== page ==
On November 20, 1944, the Naval Company was formally based at Novi Sad, Serbia. After little more than two months, the company reported to have severely damaged five enemy vessels and to have lightly damaged forty-three other boats. During the same period, the Partisan Naval Company transported approximately 220,000 Yugoslav Partisans, 2,000 cannons, 3,000 trucks and also other military material across the Danube. In March 1945, the Naval Company was in the possession of seven patrol boats, nine motor boats and seven assault boats. By mid-April 1945, it was reinforced with five more ships and the command ship "Cer". On 20 March 1945, the Sava Flotilla was formed with ships and boats based in Sremska Mitrovica and on 14 April 1945, the Danube Flotilla was formed from ships and boats based at Novi Sad.

Socialist Yugoslavia


Between 1944 and 1965, the Yugoslav River Flotilla was organized in detachments of armored river boats, river assault ships, river auxiliary ships and minesweepers within the Yugoslav Navy. During the 1960s, for a short period, the flotilla was subordinated to the 1st Army of the Yugoslav People's Army, but during later reorganization again became part of the Yugoslav Navy. Between 1965 and 1984 the River Flotilla underwent significant technical modernization and further doctrinal development of riverine warfare. During the same period the flotilla received a number of new Neštin class minesweepers, a degaussing station and overhauled a number of flotilla craft with new weapons systems.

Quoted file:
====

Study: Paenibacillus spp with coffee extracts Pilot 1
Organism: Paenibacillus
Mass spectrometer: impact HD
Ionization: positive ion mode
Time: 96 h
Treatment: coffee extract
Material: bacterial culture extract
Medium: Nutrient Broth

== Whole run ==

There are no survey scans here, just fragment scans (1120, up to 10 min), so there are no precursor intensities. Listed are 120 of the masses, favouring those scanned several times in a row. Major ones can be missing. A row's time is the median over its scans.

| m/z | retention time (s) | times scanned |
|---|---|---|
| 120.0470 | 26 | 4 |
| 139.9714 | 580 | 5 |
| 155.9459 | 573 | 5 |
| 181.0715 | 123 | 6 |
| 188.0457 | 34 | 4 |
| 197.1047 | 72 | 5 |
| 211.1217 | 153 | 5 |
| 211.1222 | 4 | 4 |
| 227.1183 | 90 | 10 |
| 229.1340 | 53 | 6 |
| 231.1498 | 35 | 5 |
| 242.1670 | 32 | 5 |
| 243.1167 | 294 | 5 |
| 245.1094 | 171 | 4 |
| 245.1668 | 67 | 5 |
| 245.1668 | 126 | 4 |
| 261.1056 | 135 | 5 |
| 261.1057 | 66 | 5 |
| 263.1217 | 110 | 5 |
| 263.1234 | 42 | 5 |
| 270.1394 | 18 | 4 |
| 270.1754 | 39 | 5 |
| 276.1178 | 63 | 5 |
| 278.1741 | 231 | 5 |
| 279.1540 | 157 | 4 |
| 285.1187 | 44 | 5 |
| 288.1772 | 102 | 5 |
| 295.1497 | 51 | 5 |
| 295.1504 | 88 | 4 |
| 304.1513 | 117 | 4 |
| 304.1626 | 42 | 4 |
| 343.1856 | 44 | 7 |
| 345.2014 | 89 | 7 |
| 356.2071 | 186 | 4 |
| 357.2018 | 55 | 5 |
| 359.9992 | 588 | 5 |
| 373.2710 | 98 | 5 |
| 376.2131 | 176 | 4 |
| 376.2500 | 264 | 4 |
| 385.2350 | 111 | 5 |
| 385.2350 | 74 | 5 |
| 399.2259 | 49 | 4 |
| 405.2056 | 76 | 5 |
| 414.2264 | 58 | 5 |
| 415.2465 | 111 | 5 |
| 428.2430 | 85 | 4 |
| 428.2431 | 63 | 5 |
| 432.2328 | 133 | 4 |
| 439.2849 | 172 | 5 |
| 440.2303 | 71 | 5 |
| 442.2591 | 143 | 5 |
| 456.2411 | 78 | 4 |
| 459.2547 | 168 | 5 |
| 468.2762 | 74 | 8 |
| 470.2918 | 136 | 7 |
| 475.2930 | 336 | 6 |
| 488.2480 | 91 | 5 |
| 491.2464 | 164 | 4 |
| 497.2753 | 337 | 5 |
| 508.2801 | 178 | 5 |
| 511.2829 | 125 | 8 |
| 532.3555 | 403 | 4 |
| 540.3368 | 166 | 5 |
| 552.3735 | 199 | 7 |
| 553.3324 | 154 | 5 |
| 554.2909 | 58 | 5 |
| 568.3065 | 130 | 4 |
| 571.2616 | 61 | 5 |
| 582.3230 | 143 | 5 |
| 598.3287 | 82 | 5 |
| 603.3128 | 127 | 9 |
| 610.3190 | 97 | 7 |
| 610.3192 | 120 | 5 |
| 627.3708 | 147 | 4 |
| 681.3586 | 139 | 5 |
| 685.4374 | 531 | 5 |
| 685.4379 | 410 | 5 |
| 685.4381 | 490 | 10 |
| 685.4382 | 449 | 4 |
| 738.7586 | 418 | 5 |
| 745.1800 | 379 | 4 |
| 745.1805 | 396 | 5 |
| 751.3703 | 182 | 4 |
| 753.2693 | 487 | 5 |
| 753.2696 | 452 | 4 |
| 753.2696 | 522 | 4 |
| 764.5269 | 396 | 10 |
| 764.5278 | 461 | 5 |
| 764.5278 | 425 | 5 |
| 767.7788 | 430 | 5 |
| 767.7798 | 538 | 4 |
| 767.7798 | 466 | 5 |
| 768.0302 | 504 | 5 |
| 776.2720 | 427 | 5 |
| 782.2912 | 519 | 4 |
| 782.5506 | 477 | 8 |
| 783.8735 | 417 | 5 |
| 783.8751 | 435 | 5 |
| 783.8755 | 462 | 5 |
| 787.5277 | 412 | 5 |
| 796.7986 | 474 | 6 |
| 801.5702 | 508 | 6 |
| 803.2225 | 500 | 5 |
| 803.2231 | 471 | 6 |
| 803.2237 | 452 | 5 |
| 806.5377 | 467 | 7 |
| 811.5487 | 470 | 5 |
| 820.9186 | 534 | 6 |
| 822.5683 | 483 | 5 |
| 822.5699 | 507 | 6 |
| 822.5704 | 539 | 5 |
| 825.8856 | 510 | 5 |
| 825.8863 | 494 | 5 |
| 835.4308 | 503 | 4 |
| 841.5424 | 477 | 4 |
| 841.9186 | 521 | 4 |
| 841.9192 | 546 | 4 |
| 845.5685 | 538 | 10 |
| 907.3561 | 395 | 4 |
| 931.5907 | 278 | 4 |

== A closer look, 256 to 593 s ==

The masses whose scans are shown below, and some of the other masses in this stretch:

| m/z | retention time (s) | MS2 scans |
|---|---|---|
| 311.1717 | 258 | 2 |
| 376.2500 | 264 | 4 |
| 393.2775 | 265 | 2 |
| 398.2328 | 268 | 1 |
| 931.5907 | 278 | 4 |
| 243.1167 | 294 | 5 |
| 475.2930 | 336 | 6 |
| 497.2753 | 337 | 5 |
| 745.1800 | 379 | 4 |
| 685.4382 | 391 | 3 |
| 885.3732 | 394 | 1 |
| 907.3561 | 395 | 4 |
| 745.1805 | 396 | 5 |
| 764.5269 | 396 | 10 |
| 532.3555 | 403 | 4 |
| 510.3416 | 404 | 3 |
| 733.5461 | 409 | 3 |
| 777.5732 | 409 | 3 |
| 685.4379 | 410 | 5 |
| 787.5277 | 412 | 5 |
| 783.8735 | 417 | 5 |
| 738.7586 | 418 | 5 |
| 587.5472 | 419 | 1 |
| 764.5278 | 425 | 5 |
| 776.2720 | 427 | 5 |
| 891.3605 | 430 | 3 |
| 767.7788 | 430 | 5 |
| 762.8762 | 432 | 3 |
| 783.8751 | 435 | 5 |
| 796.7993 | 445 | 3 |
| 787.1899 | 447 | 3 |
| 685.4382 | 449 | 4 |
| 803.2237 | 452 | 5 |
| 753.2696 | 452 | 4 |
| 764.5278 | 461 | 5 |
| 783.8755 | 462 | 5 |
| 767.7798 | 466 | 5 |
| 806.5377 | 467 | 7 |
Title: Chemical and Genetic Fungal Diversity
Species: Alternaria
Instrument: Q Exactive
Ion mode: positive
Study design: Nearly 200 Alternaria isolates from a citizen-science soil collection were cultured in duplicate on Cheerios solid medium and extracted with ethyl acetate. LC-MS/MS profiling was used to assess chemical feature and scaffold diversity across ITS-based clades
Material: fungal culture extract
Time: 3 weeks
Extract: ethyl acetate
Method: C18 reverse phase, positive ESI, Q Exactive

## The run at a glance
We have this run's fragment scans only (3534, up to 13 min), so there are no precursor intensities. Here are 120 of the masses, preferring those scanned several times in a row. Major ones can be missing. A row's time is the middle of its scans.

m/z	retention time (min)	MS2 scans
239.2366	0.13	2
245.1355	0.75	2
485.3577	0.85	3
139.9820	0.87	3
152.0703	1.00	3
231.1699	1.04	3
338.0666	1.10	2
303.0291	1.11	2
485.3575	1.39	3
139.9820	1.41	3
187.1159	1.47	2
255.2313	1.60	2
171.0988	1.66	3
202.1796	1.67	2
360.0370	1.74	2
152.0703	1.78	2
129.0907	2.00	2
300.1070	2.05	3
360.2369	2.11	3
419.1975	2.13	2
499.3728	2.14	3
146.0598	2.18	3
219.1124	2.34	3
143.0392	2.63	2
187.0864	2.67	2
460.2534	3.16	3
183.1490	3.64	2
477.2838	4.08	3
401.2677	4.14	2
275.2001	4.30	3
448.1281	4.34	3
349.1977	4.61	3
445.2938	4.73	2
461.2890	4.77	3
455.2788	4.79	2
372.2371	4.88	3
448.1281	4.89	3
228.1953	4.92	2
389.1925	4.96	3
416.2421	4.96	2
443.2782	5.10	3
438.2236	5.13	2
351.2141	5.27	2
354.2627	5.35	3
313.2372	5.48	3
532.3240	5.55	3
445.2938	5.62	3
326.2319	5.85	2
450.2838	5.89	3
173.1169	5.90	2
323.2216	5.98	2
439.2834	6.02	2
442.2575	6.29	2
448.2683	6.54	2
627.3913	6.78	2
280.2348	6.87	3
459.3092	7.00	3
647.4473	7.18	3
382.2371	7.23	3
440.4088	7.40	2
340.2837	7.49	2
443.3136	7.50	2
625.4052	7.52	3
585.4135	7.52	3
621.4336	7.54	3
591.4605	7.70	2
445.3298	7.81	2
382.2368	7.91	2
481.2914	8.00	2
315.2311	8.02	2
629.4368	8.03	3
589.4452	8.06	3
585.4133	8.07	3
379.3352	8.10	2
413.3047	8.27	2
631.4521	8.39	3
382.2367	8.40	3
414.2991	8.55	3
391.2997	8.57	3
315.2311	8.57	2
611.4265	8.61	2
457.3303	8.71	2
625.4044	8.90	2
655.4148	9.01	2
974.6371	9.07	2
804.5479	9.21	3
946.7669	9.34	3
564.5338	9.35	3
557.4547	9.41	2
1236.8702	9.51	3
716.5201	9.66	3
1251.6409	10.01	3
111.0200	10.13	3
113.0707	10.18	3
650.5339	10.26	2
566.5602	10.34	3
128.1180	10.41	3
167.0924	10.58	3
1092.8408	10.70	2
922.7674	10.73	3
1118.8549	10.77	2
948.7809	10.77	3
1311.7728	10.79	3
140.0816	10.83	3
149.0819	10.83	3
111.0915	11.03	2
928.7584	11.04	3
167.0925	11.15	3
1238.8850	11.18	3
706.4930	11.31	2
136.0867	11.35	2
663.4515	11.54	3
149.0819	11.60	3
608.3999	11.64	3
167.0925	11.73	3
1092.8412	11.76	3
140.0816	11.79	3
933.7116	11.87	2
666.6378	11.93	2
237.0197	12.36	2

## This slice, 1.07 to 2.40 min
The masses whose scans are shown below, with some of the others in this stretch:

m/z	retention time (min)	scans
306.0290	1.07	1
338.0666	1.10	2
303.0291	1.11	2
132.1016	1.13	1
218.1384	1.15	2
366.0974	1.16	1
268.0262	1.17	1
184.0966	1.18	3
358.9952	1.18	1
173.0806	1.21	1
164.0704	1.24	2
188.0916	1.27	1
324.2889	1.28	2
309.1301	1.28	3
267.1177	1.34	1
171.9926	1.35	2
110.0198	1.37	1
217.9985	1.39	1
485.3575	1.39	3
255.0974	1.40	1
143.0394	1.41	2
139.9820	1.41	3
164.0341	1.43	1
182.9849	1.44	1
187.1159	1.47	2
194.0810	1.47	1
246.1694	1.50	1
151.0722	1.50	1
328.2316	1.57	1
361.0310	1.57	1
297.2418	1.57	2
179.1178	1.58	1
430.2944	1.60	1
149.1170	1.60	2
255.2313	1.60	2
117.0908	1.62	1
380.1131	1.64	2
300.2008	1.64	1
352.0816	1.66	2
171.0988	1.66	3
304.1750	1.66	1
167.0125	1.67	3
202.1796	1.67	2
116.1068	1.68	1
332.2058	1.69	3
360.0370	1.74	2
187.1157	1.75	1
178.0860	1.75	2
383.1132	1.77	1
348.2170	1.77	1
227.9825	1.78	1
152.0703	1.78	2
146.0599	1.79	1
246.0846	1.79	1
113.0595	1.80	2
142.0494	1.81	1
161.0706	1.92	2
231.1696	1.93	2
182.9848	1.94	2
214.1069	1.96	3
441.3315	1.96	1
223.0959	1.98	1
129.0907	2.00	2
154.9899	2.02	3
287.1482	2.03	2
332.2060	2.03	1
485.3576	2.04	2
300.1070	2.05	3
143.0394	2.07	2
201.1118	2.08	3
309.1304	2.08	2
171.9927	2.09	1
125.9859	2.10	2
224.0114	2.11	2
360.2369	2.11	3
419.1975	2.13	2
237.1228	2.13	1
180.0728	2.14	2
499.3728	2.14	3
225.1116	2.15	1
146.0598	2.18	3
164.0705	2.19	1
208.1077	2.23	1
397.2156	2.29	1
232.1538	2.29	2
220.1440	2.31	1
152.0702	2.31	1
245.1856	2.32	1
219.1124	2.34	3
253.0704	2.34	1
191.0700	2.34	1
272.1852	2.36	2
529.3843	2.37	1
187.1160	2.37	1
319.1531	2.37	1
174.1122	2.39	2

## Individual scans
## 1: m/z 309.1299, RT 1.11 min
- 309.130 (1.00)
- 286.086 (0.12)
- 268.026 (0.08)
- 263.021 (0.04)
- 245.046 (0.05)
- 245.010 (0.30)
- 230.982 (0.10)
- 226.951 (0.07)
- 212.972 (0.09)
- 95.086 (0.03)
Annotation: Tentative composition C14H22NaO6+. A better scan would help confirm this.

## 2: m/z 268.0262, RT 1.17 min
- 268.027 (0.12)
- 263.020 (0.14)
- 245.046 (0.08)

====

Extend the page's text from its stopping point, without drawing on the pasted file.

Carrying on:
Yugoslav Wars


The Yugoslav River Flotilla took an active part in War in Croatia in 1991, where it patroled and carried combat missions on Danube, particularly during the Battle of Vukovar.

On 8 November 1991, Botica class minesweeper RML-308 was dispatched to Kopački Rit to intercept the Czechoslovakian towboat Šariš suspected of smuggling illegal small arms to Croatian paramilitaries. Upon arriving in the vicinity of the mouth of the Drava River on the Danube, RML-308 was ambushed by Croatian forces firing Armbrust and Zolja shoulder launched anti-tank rockets and small arms. During the engagement, Yugoslav Navy 1st class warrant officers, Kristijan Lampret and Stevan Marković were killed,[8] while RML-308 captain Zoran Marković was wounded by sniper fire. Seriously wounded, Marković managed to pilot the stranded vessel to shore with the help of several sailors. During the action, the crew of RML-308 engaged the towboat Šariš with gunfire, damaging its wheelhouse and hitting one its fuel tanks: on fire, Šariš was eventually towed by a tug to Bratislava for major repairs.[9]